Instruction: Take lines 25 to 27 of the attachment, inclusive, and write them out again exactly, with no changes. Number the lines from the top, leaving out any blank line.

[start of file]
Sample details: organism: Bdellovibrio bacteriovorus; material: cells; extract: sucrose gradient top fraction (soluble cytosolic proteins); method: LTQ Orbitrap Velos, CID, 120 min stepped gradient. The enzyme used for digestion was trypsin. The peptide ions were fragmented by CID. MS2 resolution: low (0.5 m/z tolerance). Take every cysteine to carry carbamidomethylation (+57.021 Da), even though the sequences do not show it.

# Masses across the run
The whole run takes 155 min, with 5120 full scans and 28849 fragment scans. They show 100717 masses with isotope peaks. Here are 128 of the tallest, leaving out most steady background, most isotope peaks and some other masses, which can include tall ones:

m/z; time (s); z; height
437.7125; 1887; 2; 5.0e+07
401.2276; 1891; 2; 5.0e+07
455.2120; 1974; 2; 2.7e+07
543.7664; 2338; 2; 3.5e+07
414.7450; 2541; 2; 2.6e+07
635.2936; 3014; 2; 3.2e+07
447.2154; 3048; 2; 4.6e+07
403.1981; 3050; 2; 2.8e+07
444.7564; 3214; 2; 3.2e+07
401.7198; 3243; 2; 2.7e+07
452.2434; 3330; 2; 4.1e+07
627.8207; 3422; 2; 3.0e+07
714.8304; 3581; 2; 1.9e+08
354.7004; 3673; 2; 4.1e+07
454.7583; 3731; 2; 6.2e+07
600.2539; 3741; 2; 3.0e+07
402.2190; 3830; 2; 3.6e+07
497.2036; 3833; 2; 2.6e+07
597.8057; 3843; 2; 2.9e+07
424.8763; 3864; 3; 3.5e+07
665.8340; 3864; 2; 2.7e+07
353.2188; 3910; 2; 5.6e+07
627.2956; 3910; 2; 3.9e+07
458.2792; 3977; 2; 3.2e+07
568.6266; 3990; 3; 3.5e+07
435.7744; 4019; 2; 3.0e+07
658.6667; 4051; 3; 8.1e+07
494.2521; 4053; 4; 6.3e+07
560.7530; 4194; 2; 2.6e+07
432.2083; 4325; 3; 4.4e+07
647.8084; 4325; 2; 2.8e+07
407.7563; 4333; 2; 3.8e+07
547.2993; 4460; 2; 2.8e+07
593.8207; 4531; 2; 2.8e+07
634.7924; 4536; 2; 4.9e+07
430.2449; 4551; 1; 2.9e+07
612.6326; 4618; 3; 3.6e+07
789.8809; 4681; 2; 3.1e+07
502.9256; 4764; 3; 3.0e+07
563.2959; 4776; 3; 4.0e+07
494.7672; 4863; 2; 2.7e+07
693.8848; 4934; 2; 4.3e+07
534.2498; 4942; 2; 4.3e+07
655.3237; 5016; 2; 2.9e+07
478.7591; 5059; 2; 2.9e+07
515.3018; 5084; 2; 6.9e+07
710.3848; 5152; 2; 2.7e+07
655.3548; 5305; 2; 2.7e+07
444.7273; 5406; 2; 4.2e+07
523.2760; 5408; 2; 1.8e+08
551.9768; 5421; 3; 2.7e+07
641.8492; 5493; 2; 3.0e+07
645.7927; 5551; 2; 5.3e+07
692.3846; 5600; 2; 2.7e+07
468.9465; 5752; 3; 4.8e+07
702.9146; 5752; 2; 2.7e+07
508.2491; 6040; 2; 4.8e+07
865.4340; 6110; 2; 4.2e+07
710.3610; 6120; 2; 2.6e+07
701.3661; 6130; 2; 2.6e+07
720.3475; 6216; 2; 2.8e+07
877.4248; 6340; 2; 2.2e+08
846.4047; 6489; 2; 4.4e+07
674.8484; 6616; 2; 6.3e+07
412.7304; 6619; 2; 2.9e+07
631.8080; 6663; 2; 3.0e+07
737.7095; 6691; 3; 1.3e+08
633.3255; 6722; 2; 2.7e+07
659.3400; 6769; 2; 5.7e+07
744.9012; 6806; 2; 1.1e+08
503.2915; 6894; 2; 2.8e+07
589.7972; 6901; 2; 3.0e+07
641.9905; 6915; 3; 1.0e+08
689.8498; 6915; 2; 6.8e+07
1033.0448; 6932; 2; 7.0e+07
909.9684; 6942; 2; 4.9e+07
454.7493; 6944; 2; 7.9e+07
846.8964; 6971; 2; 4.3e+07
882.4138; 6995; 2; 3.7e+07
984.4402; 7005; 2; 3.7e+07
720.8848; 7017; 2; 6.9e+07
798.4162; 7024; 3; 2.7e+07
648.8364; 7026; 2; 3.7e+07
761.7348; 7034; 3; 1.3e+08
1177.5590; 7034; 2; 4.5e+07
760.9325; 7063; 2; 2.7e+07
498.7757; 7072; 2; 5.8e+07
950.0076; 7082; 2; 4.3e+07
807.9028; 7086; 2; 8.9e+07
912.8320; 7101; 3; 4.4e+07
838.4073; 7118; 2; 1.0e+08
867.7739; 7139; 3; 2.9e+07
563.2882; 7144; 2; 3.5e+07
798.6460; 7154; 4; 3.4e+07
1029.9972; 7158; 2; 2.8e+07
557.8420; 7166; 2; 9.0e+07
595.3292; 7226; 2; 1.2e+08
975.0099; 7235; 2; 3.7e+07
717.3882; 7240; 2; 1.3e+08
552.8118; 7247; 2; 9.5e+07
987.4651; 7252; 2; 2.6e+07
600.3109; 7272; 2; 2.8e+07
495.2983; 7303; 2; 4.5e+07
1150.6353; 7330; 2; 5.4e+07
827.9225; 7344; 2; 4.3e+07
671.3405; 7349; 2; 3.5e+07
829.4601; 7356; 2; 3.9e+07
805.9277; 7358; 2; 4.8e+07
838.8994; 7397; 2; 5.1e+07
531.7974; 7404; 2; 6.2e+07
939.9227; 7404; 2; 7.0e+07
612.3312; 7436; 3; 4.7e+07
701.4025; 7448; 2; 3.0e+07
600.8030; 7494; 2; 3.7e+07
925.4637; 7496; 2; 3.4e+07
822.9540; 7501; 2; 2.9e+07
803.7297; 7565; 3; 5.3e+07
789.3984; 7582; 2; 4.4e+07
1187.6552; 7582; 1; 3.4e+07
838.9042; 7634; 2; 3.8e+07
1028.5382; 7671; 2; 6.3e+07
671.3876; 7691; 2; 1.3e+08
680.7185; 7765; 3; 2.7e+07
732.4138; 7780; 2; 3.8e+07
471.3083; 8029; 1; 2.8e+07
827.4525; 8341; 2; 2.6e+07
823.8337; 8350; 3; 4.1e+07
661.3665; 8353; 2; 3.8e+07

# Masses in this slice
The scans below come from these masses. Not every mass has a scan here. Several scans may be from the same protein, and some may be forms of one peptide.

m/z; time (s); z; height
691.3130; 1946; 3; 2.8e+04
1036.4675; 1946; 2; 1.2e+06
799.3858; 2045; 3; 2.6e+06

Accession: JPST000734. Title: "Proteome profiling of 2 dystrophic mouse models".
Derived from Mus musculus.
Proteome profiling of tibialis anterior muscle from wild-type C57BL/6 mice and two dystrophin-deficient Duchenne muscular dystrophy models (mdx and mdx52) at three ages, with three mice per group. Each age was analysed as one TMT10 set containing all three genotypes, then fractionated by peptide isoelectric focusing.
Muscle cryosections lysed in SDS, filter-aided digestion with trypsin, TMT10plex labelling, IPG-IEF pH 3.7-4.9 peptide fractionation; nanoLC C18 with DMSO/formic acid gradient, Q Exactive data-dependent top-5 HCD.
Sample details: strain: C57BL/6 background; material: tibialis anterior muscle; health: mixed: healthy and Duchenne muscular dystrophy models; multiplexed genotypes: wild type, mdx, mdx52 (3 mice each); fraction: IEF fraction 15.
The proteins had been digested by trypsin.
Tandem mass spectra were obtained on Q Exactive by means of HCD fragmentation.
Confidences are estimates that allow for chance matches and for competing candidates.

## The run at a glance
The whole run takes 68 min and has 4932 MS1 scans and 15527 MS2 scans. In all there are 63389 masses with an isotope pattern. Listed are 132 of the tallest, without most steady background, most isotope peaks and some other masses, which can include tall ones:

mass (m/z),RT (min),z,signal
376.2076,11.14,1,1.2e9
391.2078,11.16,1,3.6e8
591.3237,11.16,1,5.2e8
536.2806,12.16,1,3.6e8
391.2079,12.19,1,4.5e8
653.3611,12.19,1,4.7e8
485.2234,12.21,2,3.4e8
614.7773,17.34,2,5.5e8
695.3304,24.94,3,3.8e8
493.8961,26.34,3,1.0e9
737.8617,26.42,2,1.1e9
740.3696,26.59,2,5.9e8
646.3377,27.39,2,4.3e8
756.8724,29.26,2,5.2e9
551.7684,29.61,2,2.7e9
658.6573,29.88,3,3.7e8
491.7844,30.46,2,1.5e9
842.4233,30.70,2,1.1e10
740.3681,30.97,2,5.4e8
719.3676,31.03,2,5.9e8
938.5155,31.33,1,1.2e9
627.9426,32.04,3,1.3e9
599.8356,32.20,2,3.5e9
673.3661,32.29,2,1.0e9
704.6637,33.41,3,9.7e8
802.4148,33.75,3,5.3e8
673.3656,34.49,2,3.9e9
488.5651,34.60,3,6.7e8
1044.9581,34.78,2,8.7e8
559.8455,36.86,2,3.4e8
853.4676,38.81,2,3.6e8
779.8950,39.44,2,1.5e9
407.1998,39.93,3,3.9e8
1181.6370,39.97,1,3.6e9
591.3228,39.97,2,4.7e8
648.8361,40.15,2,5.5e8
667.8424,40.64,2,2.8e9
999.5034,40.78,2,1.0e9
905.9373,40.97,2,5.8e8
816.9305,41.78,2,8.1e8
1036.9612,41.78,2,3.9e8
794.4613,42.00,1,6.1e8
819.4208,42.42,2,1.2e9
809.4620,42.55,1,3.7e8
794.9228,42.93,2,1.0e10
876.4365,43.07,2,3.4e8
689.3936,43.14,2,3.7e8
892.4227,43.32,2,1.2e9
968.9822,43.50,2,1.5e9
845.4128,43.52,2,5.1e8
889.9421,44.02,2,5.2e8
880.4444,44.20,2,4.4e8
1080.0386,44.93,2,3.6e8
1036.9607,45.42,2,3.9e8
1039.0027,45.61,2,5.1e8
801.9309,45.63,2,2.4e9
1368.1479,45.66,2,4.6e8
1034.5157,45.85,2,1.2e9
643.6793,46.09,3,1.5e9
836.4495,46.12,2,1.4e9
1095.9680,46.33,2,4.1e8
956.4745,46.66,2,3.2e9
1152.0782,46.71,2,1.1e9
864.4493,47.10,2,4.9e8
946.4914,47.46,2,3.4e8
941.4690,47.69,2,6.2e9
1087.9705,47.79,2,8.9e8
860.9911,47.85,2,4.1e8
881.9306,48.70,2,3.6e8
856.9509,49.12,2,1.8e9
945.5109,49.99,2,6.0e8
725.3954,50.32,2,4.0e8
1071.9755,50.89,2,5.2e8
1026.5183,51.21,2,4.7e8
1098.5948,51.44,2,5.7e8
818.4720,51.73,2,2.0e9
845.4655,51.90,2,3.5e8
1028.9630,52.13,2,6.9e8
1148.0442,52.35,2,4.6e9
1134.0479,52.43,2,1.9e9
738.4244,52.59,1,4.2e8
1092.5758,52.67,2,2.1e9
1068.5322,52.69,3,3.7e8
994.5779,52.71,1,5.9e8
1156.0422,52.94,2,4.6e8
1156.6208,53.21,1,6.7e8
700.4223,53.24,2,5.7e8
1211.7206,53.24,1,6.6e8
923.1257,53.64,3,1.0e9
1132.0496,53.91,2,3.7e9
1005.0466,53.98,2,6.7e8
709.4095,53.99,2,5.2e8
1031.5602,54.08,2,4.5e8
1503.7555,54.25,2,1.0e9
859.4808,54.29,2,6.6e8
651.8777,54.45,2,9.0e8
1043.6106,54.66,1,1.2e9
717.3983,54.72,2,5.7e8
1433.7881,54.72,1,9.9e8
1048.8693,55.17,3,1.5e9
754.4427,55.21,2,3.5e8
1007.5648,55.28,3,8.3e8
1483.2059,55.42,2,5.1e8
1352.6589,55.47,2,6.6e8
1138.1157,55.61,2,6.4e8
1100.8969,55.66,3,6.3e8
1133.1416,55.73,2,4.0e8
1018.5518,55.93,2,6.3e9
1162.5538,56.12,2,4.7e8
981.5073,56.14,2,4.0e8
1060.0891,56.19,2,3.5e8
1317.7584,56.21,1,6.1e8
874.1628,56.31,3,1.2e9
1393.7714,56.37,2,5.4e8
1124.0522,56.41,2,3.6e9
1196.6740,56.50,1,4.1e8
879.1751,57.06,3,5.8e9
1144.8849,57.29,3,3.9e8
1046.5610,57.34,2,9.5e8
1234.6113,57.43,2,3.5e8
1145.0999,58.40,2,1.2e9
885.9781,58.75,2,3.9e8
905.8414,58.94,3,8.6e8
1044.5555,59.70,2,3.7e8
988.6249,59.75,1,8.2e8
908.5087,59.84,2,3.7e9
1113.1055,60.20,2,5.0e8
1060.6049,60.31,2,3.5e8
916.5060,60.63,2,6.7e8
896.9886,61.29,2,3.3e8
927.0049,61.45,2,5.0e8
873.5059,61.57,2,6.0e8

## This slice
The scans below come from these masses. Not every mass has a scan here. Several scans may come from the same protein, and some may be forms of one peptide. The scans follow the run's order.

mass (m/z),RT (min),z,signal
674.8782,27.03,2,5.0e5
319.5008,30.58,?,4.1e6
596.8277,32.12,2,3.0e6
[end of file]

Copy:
665.8340; 3864; 2; 2.7e+07
353.2188; 3910; 2; 5.6e+07
627.2956; 3910; 2; 3.9e+07